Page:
The temple in El Salvador is now open for public tours! David gets to go. And he’s getting to know the new Mission President! Oh, and there is a difference between a charged error and an uncharged error….
Subject: “So I went to the White house again. And I met the President again.”
That's to combat Mom's Forrest Gump quote that she threw out completely unexpectedly.
Quick comment: Dad. Let's read this together. "On Tuesday the team made 7 charged errors. And that doesn’t include the ones that aren’t charged errors." 'Nuff said.
Sorry, those made me laugh. So anyway, I'm writing a tiny bit late today, which I know seems like a very common thing lately, but it should be just about the last time for a while. That I'm writing late, not that I'm writing. Today I had to go to the office to do some stuff, and President Cordon was there doing interviews with a couple zones, so while I was trying to finish up my work I had a couple dozen Elders asking me about orders they had made, or nametags they were waiting for, or a hundred other things. And then President Cordon kind of spontaneously told me that I should turn the office into a sort of mini call center for a few hours. So there was a lot of work to do.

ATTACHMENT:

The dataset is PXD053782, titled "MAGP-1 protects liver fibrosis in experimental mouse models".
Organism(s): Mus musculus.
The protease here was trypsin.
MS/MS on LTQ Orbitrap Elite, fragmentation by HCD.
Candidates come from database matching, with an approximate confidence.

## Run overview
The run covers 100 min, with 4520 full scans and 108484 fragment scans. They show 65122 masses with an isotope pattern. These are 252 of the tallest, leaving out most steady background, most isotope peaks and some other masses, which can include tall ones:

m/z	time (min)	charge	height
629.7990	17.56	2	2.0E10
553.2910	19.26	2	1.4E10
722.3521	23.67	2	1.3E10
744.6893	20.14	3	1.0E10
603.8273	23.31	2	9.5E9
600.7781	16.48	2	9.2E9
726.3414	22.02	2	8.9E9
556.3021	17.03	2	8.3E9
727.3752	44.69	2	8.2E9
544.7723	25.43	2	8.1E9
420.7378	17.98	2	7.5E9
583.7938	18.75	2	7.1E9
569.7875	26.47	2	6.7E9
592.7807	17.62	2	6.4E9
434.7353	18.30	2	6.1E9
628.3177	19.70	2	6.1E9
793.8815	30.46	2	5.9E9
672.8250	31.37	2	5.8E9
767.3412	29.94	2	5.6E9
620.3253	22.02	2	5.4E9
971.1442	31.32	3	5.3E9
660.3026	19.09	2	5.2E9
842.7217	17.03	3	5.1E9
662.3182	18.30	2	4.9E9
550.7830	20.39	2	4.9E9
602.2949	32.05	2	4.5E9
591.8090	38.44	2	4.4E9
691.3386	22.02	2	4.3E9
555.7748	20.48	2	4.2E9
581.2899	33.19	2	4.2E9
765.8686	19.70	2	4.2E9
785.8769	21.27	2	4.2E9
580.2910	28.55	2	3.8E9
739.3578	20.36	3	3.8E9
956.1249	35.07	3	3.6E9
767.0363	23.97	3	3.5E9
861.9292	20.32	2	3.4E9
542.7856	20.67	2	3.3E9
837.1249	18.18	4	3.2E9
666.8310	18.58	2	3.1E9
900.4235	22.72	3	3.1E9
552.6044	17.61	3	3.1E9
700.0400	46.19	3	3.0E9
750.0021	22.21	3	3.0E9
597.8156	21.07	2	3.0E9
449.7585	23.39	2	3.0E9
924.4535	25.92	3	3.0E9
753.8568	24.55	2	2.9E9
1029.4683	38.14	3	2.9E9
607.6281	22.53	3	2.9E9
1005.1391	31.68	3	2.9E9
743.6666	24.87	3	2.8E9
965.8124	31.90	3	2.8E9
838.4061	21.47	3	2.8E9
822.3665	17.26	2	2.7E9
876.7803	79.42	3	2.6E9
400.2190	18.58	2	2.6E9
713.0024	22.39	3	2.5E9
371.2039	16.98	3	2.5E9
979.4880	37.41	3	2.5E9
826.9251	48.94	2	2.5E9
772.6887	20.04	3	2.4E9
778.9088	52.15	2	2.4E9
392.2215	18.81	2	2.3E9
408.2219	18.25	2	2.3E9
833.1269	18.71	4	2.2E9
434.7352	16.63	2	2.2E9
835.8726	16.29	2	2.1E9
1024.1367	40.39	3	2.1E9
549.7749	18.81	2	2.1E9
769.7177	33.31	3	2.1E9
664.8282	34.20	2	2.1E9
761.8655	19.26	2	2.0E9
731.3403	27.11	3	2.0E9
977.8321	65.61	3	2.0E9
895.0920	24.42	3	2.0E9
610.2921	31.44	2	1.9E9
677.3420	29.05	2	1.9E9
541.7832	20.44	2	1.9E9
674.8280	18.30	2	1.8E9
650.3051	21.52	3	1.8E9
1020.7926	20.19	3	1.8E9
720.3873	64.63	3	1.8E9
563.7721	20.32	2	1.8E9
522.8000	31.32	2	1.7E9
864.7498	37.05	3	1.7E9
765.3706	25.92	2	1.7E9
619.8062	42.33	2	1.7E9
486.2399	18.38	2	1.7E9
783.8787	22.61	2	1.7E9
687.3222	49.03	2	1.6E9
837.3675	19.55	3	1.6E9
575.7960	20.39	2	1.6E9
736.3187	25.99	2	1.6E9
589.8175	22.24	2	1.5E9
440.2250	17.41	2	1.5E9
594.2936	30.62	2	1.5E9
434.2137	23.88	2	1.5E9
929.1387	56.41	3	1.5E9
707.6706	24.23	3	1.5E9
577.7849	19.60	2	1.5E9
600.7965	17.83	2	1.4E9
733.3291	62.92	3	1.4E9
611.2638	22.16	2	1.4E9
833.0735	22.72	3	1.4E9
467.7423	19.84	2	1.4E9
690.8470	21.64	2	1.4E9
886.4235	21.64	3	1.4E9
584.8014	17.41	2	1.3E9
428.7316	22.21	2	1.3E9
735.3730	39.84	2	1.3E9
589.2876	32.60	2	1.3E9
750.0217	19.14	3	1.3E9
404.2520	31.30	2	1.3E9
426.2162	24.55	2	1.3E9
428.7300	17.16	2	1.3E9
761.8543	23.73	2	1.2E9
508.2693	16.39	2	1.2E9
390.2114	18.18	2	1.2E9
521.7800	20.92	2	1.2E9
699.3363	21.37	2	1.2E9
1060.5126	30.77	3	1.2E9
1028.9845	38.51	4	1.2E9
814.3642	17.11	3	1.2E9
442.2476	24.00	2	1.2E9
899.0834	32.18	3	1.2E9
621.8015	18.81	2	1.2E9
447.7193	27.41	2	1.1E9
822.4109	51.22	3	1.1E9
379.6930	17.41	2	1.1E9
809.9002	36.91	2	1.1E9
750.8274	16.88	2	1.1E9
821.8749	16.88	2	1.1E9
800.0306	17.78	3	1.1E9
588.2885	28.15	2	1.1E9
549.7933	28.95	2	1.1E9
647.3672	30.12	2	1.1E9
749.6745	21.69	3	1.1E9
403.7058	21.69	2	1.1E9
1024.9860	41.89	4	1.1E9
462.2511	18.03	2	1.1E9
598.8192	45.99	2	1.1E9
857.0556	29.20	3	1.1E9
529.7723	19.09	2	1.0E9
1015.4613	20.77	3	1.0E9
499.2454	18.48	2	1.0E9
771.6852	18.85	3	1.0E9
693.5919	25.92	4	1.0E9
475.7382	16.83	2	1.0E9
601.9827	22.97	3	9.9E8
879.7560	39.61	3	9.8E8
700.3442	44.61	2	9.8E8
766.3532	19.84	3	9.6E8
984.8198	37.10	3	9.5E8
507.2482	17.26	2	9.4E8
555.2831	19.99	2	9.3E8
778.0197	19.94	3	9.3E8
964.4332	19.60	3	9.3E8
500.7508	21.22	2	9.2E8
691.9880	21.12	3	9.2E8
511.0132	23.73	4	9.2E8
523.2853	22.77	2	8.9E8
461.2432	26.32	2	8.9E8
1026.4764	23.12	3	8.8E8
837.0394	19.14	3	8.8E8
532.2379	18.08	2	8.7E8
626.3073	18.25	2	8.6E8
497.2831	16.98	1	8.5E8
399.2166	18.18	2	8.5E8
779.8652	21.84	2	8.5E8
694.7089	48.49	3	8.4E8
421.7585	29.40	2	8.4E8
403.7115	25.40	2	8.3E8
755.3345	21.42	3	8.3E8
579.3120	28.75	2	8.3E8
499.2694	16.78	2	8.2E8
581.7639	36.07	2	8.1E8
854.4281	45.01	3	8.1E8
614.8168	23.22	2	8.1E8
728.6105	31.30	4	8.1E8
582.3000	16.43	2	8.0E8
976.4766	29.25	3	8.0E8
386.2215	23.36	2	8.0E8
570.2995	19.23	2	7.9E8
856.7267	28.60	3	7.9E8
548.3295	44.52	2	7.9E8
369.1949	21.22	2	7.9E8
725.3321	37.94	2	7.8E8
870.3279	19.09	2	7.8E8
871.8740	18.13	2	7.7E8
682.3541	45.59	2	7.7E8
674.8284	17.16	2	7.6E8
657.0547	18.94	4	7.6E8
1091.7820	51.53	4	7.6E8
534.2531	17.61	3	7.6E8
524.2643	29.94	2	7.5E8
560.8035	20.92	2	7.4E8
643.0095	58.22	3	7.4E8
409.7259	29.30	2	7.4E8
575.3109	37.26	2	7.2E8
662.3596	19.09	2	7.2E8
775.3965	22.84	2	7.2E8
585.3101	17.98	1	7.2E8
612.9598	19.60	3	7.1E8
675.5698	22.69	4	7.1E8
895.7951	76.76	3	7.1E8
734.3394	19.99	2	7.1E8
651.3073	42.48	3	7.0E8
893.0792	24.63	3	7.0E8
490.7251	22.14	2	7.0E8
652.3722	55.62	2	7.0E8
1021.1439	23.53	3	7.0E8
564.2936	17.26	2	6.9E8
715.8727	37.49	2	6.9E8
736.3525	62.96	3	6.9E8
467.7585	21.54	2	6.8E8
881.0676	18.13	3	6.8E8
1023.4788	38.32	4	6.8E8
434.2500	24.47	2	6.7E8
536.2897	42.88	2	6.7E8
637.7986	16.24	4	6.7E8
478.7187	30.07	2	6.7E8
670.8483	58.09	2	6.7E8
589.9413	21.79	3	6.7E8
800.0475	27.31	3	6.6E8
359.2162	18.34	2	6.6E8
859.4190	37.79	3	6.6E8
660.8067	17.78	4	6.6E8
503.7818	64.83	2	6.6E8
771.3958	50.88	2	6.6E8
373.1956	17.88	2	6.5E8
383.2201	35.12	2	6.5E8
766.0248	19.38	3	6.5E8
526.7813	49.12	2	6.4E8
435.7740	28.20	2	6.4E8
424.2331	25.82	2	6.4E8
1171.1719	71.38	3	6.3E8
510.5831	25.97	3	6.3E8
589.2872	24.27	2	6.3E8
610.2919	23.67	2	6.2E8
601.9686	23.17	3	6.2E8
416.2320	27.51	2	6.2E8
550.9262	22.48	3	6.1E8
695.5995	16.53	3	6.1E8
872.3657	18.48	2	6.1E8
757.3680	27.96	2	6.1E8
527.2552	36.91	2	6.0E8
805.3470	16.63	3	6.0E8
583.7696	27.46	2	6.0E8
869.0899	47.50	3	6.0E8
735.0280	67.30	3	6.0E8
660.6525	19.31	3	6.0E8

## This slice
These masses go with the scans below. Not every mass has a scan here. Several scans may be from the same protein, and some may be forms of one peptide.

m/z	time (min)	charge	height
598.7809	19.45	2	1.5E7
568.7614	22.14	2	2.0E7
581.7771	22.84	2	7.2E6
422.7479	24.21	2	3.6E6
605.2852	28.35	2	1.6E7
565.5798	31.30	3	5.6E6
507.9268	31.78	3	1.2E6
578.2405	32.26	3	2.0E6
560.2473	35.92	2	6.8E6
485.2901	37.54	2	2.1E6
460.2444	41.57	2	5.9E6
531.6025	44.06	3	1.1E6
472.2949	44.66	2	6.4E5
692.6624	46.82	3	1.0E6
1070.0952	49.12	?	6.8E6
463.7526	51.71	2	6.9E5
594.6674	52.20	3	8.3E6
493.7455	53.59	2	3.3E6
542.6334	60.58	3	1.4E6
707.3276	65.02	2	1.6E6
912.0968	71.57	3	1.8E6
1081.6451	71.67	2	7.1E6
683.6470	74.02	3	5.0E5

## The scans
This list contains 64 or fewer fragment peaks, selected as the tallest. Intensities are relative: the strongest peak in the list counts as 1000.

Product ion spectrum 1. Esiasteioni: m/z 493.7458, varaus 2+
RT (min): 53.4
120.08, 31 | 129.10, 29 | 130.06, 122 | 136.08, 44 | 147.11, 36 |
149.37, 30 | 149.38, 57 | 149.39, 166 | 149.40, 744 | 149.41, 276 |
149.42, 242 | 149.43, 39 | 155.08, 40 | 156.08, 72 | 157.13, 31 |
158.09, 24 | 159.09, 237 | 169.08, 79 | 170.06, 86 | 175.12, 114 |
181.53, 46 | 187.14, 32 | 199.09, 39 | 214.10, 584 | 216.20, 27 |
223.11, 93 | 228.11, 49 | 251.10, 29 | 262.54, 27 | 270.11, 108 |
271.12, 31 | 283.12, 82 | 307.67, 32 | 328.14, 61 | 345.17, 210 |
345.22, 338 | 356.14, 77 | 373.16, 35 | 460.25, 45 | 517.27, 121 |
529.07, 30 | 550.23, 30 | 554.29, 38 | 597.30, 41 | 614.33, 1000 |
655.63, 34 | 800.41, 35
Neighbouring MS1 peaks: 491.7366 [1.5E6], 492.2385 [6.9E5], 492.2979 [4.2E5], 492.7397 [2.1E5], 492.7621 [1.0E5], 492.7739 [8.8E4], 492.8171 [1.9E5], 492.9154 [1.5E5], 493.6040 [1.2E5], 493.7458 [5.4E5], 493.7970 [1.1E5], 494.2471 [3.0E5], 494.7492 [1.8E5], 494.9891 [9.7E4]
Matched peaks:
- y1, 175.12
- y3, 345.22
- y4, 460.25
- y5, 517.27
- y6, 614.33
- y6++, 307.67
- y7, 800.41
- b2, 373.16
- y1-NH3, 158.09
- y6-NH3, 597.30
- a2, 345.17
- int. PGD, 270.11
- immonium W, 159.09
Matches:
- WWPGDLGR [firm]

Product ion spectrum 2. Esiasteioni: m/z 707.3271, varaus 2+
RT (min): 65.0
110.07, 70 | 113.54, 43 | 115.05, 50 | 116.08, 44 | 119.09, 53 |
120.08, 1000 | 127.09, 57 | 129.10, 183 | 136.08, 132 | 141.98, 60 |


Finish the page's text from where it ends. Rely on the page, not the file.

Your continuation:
The week, though, can best be described by one word: Temple. The temple has been completed, and it was open all week. Saturday morning, Elder Gonzalez and I went to the open house with our ward, and it was amazing. The temple is much smaller than most of the ones we're used to (although I think the Palmyra New York one is pretty tiny as well, for those of you who have gone there), but it's amazing. There is so much detail in everything. There's only one telestial room and one terrestrial room (is it terrestial? Oh well. In Spanish it's terrestre), so you know it's small. But the telestial room has a beautiful landscape mural of El Salvador, which is super cool. And it was just really awesome. There's not much else you can really say about it. So it was a great experience. And President had told us that we could only go through once, but he just called us this morning to say that he's giving permission to the missionaries to go through once a week, if we'd like. So I think I'm going tomorrow again. With some more investigators. And we'll get to them in a second.